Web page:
Camacho: “Spain has won important titles, but 12-1 is the match that everyone remembers the most”


The former player and former coach José Antonio Camacho is clear that the historic 12-1 against Malta in 1983 is surely “the match that everyone remembers the most” of the Spanish team and that they knew clearly that when they scored the seventh goal that they would achieve what they described as “a feat.”

“In my life we ​​have received so many praises for a match. Spain has won important titles, but this match is the one that everyone remembers the most. It was the first stone for what came later,” Camacho said this Wednesday during the Sports Breakfast of Europa Press, sponsored by Loterías y Apuestas del Estado, Vithas, Unicaja Banco and DAZN on the occasion of the 40th anniversary of that historic victory that takes place this Thursday, December 21.

The captain of the national team that day confessed that they had “all the optimism” to achieve the feat of winning by eleven goals. “We had enormous enthusiasm, but we were not stupid and we had to see where we could go. We missed a penalty at the start and at half-time we were 3-1, the spirits were not the same and as captain I had to try to tell my teammates that we had to stay as best as possible,” he warned.

“But when we were up for seventh in the second half we unified everything and we knew then that we would pass, no matter what happened, if we had had to score three more we would have scored them. It's something that stays in your memory, I don't usually watch repeated matches and “When you hear that Lord's goal, you are one more. I receive requests every year to remember this feat,” added the former coach.

Camacho believes that they could have played “more organized”, but that “depending on the needs, the tactics are better or worse or had to be abandoned completely.” “We started very organized, but in the end it was a mess. They left me alone behind, the ones who gave me the most balls were the Maltese and I sent it to the wing, center and shot. In the second half the mood was such that we knew that it came out to us,” he remarked.

Furthermore, the one from Cieza does not forget that the Benito Villamarín was not full for the occasion. “In the fan's head it didn't exist that we would score 11 or 12 and I think that at half-time it was even a little emptier,” he recalled about a fan that little by little was filling the Betis venue as they entered en masse before a rout. that grew.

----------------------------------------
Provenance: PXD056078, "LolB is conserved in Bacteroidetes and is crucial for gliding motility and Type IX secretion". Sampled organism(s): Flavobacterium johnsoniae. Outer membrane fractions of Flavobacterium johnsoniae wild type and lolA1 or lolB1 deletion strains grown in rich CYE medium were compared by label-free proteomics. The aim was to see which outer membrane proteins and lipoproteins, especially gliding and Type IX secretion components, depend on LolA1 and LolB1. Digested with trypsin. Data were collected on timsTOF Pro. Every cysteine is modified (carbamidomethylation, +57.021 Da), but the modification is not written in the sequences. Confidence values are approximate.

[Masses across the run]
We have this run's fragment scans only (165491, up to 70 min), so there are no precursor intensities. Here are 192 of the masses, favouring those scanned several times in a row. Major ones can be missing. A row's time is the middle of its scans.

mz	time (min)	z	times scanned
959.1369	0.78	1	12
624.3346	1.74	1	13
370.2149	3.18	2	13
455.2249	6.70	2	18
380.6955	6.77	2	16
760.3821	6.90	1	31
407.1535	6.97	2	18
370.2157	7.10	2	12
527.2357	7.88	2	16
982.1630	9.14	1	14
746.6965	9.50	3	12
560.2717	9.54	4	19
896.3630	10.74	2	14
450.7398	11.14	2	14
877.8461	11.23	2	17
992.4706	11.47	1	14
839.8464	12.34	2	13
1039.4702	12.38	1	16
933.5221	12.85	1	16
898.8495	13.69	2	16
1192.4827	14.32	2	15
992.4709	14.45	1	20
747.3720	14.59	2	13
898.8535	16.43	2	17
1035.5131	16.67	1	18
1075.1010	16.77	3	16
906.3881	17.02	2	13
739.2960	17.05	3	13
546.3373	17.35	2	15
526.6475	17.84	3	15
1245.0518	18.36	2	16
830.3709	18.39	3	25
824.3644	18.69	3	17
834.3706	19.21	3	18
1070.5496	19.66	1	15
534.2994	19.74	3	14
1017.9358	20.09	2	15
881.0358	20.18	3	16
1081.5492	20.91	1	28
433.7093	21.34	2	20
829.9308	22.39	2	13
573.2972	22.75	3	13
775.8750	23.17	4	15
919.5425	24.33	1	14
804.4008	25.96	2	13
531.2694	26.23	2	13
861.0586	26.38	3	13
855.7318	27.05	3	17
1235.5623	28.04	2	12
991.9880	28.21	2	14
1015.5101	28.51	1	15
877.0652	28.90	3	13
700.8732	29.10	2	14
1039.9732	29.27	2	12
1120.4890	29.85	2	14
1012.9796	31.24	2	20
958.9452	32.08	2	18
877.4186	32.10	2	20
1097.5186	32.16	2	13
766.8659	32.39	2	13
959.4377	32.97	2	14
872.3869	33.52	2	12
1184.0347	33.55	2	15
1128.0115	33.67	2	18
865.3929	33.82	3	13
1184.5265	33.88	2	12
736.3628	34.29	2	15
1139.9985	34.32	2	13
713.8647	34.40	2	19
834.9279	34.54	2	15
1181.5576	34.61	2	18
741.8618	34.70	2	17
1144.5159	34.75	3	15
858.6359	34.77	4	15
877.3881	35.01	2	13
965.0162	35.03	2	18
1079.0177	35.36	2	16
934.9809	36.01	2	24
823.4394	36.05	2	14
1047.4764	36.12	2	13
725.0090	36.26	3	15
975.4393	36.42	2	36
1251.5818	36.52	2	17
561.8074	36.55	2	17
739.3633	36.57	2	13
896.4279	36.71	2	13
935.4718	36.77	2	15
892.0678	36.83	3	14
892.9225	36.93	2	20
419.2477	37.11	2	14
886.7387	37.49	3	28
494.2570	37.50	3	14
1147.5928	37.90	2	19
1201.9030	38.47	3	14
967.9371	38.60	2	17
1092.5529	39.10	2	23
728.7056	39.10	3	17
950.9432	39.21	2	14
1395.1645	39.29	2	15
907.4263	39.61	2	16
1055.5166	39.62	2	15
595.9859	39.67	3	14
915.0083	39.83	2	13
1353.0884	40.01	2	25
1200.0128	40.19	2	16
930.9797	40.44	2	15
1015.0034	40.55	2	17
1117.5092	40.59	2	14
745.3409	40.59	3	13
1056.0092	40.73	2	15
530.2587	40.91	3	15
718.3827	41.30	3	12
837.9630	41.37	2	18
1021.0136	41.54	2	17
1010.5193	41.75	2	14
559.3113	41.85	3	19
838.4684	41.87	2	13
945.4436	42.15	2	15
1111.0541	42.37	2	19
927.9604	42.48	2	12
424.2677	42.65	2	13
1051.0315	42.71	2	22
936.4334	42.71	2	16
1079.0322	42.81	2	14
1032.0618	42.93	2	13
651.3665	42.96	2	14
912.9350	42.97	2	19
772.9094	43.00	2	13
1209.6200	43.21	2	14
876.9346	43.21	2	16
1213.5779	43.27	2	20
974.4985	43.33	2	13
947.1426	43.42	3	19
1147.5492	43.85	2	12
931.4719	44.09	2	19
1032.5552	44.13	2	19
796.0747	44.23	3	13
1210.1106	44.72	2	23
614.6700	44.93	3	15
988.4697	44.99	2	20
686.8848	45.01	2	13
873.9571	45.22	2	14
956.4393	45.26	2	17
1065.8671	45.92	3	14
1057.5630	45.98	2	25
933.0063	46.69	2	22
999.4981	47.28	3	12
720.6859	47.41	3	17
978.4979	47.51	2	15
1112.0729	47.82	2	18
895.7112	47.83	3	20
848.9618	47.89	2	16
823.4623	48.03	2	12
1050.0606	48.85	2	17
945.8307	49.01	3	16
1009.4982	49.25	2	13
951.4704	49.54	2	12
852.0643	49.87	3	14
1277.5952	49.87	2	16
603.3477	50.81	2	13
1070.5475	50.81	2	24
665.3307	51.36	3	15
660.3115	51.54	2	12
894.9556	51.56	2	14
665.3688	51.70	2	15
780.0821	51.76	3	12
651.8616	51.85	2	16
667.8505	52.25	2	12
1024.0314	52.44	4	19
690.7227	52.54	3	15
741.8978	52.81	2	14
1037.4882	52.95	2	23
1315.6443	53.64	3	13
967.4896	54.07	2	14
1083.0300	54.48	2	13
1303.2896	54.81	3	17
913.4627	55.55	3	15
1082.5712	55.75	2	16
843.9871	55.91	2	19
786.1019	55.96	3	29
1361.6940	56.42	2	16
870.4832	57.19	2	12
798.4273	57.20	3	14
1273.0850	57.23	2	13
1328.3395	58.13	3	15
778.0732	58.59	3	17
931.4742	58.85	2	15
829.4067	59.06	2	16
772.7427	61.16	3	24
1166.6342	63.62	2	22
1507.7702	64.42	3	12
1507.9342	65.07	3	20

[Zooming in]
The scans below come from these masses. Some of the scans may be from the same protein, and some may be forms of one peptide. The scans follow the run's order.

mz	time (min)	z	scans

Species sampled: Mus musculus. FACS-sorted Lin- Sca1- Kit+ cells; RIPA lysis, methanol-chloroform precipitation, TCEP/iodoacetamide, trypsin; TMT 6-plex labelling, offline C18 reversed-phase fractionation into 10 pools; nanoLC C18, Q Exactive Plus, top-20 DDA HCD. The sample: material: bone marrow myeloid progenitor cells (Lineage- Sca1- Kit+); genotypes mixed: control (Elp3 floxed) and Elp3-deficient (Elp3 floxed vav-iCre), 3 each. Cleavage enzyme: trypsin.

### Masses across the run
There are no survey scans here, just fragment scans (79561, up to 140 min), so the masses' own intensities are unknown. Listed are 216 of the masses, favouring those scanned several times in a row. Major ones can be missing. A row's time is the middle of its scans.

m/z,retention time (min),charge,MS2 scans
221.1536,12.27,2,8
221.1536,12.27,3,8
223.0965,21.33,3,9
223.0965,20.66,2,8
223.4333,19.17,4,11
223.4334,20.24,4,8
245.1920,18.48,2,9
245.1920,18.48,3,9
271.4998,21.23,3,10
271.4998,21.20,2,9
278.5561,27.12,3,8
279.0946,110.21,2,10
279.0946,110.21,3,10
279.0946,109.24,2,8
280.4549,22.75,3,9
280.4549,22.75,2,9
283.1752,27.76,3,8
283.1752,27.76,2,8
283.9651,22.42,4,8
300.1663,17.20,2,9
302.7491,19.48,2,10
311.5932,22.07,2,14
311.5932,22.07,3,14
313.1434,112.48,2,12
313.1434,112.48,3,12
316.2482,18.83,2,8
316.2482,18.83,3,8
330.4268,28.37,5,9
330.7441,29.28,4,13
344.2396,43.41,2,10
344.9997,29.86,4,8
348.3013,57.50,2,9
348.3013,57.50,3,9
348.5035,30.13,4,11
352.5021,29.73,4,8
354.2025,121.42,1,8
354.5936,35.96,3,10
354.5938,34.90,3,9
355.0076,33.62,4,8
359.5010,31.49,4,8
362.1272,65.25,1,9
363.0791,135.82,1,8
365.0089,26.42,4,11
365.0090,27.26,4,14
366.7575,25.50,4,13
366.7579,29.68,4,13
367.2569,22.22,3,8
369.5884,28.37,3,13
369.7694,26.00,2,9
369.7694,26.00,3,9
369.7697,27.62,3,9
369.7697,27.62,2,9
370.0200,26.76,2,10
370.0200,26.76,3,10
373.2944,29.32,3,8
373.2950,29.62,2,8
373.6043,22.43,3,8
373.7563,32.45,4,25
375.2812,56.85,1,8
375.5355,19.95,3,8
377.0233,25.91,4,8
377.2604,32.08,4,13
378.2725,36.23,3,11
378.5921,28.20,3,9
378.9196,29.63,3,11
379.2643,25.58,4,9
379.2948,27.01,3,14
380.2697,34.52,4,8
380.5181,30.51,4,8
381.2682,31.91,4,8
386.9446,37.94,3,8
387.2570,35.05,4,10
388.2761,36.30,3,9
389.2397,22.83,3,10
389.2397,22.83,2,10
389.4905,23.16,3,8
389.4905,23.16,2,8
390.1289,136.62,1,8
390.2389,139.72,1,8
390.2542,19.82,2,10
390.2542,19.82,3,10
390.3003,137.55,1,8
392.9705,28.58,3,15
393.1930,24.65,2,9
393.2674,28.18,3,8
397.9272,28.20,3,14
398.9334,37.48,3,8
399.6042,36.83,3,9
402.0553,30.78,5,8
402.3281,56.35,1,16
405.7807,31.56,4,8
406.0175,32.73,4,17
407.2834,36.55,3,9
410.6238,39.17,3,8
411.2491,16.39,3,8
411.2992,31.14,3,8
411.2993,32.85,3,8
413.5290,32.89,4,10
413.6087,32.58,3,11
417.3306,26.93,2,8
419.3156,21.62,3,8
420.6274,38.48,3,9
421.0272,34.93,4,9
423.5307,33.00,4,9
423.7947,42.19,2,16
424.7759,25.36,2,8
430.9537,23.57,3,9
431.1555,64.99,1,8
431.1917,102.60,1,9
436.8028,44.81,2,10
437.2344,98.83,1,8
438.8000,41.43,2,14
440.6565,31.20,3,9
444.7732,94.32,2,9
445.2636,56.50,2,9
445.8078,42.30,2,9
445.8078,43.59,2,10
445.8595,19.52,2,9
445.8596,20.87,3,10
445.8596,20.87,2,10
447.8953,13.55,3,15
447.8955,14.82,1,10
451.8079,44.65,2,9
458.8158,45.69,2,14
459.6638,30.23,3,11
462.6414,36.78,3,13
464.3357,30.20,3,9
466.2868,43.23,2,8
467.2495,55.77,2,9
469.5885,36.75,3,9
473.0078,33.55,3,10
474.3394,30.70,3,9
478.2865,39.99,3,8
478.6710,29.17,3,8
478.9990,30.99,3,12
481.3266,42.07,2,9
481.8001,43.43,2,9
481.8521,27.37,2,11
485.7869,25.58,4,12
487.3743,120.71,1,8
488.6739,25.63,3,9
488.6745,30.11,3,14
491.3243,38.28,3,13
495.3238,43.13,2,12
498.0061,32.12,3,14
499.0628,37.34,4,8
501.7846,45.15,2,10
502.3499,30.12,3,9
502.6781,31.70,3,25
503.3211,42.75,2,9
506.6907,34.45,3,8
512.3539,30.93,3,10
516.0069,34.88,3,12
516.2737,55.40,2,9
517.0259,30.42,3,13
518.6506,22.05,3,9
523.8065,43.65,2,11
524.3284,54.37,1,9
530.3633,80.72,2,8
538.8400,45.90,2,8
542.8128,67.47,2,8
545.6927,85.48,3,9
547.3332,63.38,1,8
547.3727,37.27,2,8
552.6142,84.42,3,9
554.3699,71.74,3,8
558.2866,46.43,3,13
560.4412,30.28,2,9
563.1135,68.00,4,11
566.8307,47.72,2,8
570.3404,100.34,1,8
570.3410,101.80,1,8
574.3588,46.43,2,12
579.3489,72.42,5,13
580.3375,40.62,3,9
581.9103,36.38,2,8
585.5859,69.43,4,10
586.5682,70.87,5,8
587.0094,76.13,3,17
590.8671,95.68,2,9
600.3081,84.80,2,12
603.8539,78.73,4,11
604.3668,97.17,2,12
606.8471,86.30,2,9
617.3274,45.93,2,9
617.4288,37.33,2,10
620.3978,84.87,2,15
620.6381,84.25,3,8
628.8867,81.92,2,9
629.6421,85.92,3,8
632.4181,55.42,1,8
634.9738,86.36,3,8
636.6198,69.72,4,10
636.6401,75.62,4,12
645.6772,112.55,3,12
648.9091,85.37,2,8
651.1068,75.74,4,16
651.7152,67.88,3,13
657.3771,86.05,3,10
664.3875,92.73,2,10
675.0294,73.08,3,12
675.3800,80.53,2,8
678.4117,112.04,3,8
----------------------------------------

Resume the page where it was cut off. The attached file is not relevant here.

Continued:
Regarding how the team was at half-time with the 'poor' 3-1, he believes that “everyone has their own way of reacting.” “We were calm, but thinking that five or six goals must have scored. Miguel (Muñoz, coach) told us to continue the same and then I got up and started saying that we had to go out and try,” he said.

And the need to score also caused them not to congratulate each other “on any goal.” “Only at the end. We had aggression, mentality, enthusiasm and desire. In addition, we had Santillana, Rincón, Maceda or Goikoetxea, Malta had no capacity to stop them. The team was transformed, with a mentality and unification that I have seen in very few games and stopping that type of player was impossible,” explained the former Real Madrid player.

“We had a basket of lemons and they drank them, you can see they didn't have any,” he pointed out in response to the accusations from the Malta players that they had been given something 'strange'. “If there had been a tongo, we would have scored seven goals in the first half,” he added.


Camacho referred to the 'Fury' with which that team was classified, in comparison with that of 'Tiki Taka' that made history between 2008 and 2012. “I spent 16 years on a team and in the national team, and apart from ' Fury' if you don't have 'Taka' they will give you the ticket,” he warned. “It was a different mentality and another way of playing, in those times it was more difficult because, for example, there was a transfer to the goalkeeper. I have played many games with a lot of touch. There was no talk of 'tiki taka', but it was not just 'fury', was characterized that way at a certain moment, but in the most important games they have been combined,” he pointed out.

“I can only speak well of Miguel Muñoz. I spent a lot of time with him in the national team and he had a lot of confidence in me, the time I spent with him was very good. He was a very simple man, recognized and respected by the players, which is what most importantly. I only have good things to say about him,” he said about the man who was coach between 1982 and 1988.

Finally, he considered that it was an “injustice” that neither Andrés Iniesta nor Amancio Amaro had a Ballon d'Or and said that the team lacked “that penalty in the quarterfinals” to have had success before 2008. “Spain has always had good teams, in the World Cup in Mexico we had a great team and we could have won the Euro 1984 if there had been VAR. Then came that generation that gained confidence and changed the way,” he concluded.